The Honda Unibox came two years after the Fuya-Jo, announced at the 2001 Tokyo Motor Show. The Unibox was a tall van, powered by a front-drive hybrid powertrain. Fitted with transparent polycarbonate panels, the odd box left nothing inside to the imagination. The vehicle did have its perks. The Unibox could be completely stripped down to its skeleton to be customized as you like, and included two electric, fold-up motorcycles attached to the back seat.
Ford SYNus (2005)
The Ford Synus (gesundheit) debuted in 2005, and intended to maximize safety with a visual aesthetic derived from modern bank vaults and LEGO headlights. The idea was to create a vehicle with a tough exterior and a soft interior. Initially, it was referred to as the Armadillo, the name was eventually changed to the SYNus. It had no rear window and instead displayed a video feed on a large LCD monitor installed in the back of the car’s interior. Representatives referred to the vehicle as an ‘urban sanctuary’ due to its bullet-resistant windows and frame, in addition to its ‘lockdown mode’ which allowed the car seats to be configured to face rearwards for escaping from the hectic nature of city living.
Nissan Land Glider (2009)
Created to align with Nissan’s mandate to develop new zero-emissions vehicles for urban use, the Land Glider comes straight out of some alternate reality where Minority Report happened. With electric power and seating for two, the Land Glider sought to reinvent the way we drive with the introduction of the cornering system. The wheels were not attached to the steering system by any physical components, being powered purely by electricity, and handling turns in the same way a motorcycle would, by tilting your body and the vehicle itself. Sitting at just 47 inches wide, Nissan almost brought this car to global production, but little has been said or done for the Land Glider in the time since its introduction.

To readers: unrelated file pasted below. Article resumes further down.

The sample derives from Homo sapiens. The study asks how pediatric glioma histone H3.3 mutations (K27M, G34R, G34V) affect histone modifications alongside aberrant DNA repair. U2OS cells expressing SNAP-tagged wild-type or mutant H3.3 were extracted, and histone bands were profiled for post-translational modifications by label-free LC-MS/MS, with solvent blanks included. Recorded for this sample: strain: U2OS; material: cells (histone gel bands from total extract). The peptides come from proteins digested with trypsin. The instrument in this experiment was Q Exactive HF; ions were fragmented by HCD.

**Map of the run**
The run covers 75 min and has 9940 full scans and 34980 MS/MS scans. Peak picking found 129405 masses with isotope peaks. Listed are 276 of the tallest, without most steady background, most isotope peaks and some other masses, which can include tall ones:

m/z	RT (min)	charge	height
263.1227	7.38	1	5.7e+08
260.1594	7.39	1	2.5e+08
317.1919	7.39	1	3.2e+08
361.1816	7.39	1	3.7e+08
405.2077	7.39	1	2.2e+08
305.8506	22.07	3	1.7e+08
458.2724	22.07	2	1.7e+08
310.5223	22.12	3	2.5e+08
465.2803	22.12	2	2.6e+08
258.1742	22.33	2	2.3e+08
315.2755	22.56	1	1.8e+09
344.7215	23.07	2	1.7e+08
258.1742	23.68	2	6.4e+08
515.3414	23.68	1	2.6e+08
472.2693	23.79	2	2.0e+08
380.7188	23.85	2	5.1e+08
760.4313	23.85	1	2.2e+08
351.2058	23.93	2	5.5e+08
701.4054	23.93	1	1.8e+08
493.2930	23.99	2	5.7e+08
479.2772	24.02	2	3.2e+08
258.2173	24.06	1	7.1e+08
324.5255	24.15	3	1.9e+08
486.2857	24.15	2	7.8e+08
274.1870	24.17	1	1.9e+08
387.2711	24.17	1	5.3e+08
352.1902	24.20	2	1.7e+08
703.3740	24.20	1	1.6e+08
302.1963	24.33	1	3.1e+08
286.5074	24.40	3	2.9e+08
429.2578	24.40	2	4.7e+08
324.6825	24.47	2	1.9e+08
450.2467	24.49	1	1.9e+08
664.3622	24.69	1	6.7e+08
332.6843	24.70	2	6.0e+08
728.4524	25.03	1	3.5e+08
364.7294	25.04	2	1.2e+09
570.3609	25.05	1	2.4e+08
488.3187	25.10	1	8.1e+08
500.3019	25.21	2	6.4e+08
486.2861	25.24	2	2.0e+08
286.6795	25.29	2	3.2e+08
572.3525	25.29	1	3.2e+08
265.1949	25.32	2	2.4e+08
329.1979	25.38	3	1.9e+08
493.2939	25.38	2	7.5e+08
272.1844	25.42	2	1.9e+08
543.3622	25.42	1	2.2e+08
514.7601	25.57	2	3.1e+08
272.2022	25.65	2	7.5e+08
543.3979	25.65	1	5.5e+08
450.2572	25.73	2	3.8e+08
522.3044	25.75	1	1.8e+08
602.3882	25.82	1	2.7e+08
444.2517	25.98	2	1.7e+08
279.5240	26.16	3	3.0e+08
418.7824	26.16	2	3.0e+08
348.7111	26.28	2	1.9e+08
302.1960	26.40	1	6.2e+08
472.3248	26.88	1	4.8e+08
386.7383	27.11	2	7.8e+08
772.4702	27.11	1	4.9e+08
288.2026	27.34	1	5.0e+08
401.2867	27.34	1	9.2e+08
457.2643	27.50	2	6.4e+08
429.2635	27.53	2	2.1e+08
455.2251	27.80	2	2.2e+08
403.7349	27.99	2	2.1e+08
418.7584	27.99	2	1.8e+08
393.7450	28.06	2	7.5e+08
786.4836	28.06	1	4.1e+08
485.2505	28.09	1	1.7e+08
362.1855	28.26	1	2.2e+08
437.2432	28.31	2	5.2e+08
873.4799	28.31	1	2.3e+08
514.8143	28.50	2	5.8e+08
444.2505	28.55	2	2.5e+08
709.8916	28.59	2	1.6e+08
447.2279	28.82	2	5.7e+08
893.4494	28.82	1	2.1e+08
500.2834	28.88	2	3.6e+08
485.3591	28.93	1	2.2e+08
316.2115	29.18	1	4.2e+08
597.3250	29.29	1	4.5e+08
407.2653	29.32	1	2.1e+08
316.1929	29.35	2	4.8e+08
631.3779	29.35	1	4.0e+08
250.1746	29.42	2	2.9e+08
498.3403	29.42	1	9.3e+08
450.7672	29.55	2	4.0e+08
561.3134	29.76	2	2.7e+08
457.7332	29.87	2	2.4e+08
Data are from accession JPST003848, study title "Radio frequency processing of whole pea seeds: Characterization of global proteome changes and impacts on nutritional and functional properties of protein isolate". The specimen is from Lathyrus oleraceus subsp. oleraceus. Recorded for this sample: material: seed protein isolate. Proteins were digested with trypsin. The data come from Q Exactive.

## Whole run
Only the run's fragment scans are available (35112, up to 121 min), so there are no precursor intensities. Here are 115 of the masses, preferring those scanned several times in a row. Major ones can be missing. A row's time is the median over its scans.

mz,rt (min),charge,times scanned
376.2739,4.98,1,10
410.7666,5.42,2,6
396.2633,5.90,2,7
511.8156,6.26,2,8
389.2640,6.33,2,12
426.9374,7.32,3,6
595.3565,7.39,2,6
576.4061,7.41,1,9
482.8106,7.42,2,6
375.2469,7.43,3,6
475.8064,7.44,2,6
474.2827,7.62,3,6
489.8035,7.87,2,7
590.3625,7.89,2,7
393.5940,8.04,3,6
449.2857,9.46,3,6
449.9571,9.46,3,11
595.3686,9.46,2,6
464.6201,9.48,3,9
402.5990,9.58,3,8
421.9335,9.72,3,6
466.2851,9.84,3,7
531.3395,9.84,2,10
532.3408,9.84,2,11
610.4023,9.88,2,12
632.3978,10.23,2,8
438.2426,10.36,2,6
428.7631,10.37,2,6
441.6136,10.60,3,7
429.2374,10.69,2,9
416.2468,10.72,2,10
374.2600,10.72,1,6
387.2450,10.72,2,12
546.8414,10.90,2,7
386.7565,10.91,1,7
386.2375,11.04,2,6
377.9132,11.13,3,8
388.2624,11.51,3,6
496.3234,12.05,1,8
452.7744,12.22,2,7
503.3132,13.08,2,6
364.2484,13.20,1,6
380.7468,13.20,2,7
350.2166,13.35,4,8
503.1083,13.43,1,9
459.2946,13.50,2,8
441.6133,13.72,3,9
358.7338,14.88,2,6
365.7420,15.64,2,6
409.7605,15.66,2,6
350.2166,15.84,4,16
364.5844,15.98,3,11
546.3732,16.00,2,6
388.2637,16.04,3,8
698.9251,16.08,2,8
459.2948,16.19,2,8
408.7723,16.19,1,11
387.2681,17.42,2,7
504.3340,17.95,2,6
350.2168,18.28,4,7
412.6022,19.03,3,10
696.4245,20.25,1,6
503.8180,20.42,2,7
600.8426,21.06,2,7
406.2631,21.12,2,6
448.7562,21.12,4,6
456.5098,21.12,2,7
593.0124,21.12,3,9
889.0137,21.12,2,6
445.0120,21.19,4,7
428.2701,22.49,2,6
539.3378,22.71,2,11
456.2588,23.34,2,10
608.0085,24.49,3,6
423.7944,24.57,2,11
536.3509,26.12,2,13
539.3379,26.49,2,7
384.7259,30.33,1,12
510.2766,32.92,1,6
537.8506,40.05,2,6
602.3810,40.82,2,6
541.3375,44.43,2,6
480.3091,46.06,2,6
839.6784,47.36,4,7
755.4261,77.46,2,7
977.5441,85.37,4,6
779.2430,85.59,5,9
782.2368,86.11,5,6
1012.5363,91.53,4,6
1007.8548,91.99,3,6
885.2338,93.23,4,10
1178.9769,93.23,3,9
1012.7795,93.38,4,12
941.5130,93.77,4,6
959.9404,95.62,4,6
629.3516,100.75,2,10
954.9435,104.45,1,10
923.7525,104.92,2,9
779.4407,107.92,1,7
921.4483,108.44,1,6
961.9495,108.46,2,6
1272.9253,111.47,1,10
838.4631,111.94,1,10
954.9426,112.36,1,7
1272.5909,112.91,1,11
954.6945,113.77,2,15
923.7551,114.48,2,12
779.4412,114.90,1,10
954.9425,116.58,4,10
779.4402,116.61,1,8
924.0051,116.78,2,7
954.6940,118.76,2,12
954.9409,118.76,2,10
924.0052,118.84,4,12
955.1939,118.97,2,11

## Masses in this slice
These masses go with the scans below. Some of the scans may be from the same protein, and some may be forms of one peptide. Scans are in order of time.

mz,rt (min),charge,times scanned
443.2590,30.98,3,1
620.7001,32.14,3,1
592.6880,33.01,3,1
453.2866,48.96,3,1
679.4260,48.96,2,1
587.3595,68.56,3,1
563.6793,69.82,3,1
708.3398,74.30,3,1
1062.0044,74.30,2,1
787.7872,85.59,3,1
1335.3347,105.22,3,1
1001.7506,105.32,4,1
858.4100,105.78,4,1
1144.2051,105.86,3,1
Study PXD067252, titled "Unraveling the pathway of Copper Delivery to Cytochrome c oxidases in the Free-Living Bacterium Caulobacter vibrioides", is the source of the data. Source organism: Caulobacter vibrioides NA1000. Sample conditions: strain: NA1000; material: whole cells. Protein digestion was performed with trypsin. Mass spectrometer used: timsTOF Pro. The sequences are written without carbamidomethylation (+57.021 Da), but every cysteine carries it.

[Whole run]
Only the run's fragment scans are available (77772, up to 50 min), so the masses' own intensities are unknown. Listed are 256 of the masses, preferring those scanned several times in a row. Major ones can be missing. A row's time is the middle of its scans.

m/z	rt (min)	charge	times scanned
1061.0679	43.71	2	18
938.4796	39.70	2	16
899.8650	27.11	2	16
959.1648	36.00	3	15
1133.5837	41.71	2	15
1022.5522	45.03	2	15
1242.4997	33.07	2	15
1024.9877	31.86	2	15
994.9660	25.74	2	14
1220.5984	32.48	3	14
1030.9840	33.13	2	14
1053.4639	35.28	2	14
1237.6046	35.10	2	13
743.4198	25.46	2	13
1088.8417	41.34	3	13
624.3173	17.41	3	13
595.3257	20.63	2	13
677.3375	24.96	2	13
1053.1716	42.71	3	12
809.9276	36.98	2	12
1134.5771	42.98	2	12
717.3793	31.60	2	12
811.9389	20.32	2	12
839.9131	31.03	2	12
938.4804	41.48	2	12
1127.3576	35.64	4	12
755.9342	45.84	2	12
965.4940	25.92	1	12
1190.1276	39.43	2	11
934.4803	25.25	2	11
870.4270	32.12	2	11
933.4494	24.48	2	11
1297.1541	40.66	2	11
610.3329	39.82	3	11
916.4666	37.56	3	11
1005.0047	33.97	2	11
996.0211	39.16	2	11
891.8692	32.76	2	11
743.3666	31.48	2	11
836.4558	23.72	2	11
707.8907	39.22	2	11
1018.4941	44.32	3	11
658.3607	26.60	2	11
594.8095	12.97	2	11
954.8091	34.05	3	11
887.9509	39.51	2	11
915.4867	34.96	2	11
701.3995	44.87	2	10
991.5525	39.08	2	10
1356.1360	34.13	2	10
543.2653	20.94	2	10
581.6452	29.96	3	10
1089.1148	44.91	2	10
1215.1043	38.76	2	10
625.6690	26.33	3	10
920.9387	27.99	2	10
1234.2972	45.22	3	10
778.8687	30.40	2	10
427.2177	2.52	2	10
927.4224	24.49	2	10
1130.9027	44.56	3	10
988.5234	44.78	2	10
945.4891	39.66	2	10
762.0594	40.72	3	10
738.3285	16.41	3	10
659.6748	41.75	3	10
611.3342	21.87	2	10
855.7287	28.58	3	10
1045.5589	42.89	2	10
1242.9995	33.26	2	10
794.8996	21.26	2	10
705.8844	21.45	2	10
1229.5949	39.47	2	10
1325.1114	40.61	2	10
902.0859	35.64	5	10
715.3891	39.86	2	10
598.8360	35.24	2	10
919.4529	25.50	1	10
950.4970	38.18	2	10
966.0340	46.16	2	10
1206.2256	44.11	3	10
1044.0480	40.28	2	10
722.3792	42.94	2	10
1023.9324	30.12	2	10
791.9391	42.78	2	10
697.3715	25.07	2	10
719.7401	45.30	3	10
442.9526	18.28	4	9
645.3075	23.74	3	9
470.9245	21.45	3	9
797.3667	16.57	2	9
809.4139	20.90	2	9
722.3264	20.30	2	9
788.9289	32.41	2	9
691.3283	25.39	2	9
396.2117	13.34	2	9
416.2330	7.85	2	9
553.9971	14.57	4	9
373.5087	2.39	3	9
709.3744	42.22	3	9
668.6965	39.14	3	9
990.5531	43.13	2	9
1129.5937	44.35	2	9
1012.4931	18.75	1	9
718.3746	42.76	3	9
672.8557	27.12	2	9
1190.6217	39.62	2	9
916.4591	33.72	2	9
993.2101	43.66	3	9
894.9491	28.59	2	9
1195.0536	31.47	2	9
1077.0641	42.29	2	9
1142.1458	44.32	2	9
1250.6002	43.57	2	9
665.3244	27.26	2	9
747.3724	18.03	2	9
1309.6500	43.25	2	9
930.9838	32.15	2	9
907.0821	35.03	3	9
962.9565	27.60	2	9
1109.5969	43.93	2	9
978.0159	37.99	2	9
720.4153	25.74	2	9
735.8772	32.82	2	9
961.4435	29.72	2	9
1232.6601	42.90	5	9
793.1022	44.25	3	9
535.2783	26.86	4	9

Bonus: Toyota FT-4X Concept (2017)
While the verdict is still out on whether the FT-4X will find its way into global production, the casual core, rugged …charm… crossover is targeted to millennial city dwellers. Toyota says the FT-4X was developed to answer the growing urge to escape, focusing on simplicity, capability, durability, and lineage. Described as compact and sturdy – the functional grips, handles, and controls are a bit too expressive for my liking. I honestly believe that this vehicle was created for Tom Cruise’s next action flick.
The great thing about concept cars is that they have no expiration date. There will never be a time when auto manufacturers aren’t attempting to develop the next trend within the industry, and for consumers, it’s a win-win situation. If the companies succeed, drivers get to receive the benefits of a more carefree experience on the road. If they fail, we get to point and laugh and thank our lucky stars that we aren’t the ones that are expected to innovate. One can only imagine what kinds of concept cars we will be seeing in 2020, and the made-up shapes they will be formed into. Here’s to hoping the Honda Squarcle is only a mile down the road.
What is your favorite ‘oddomobile?’ Let us know in the comments!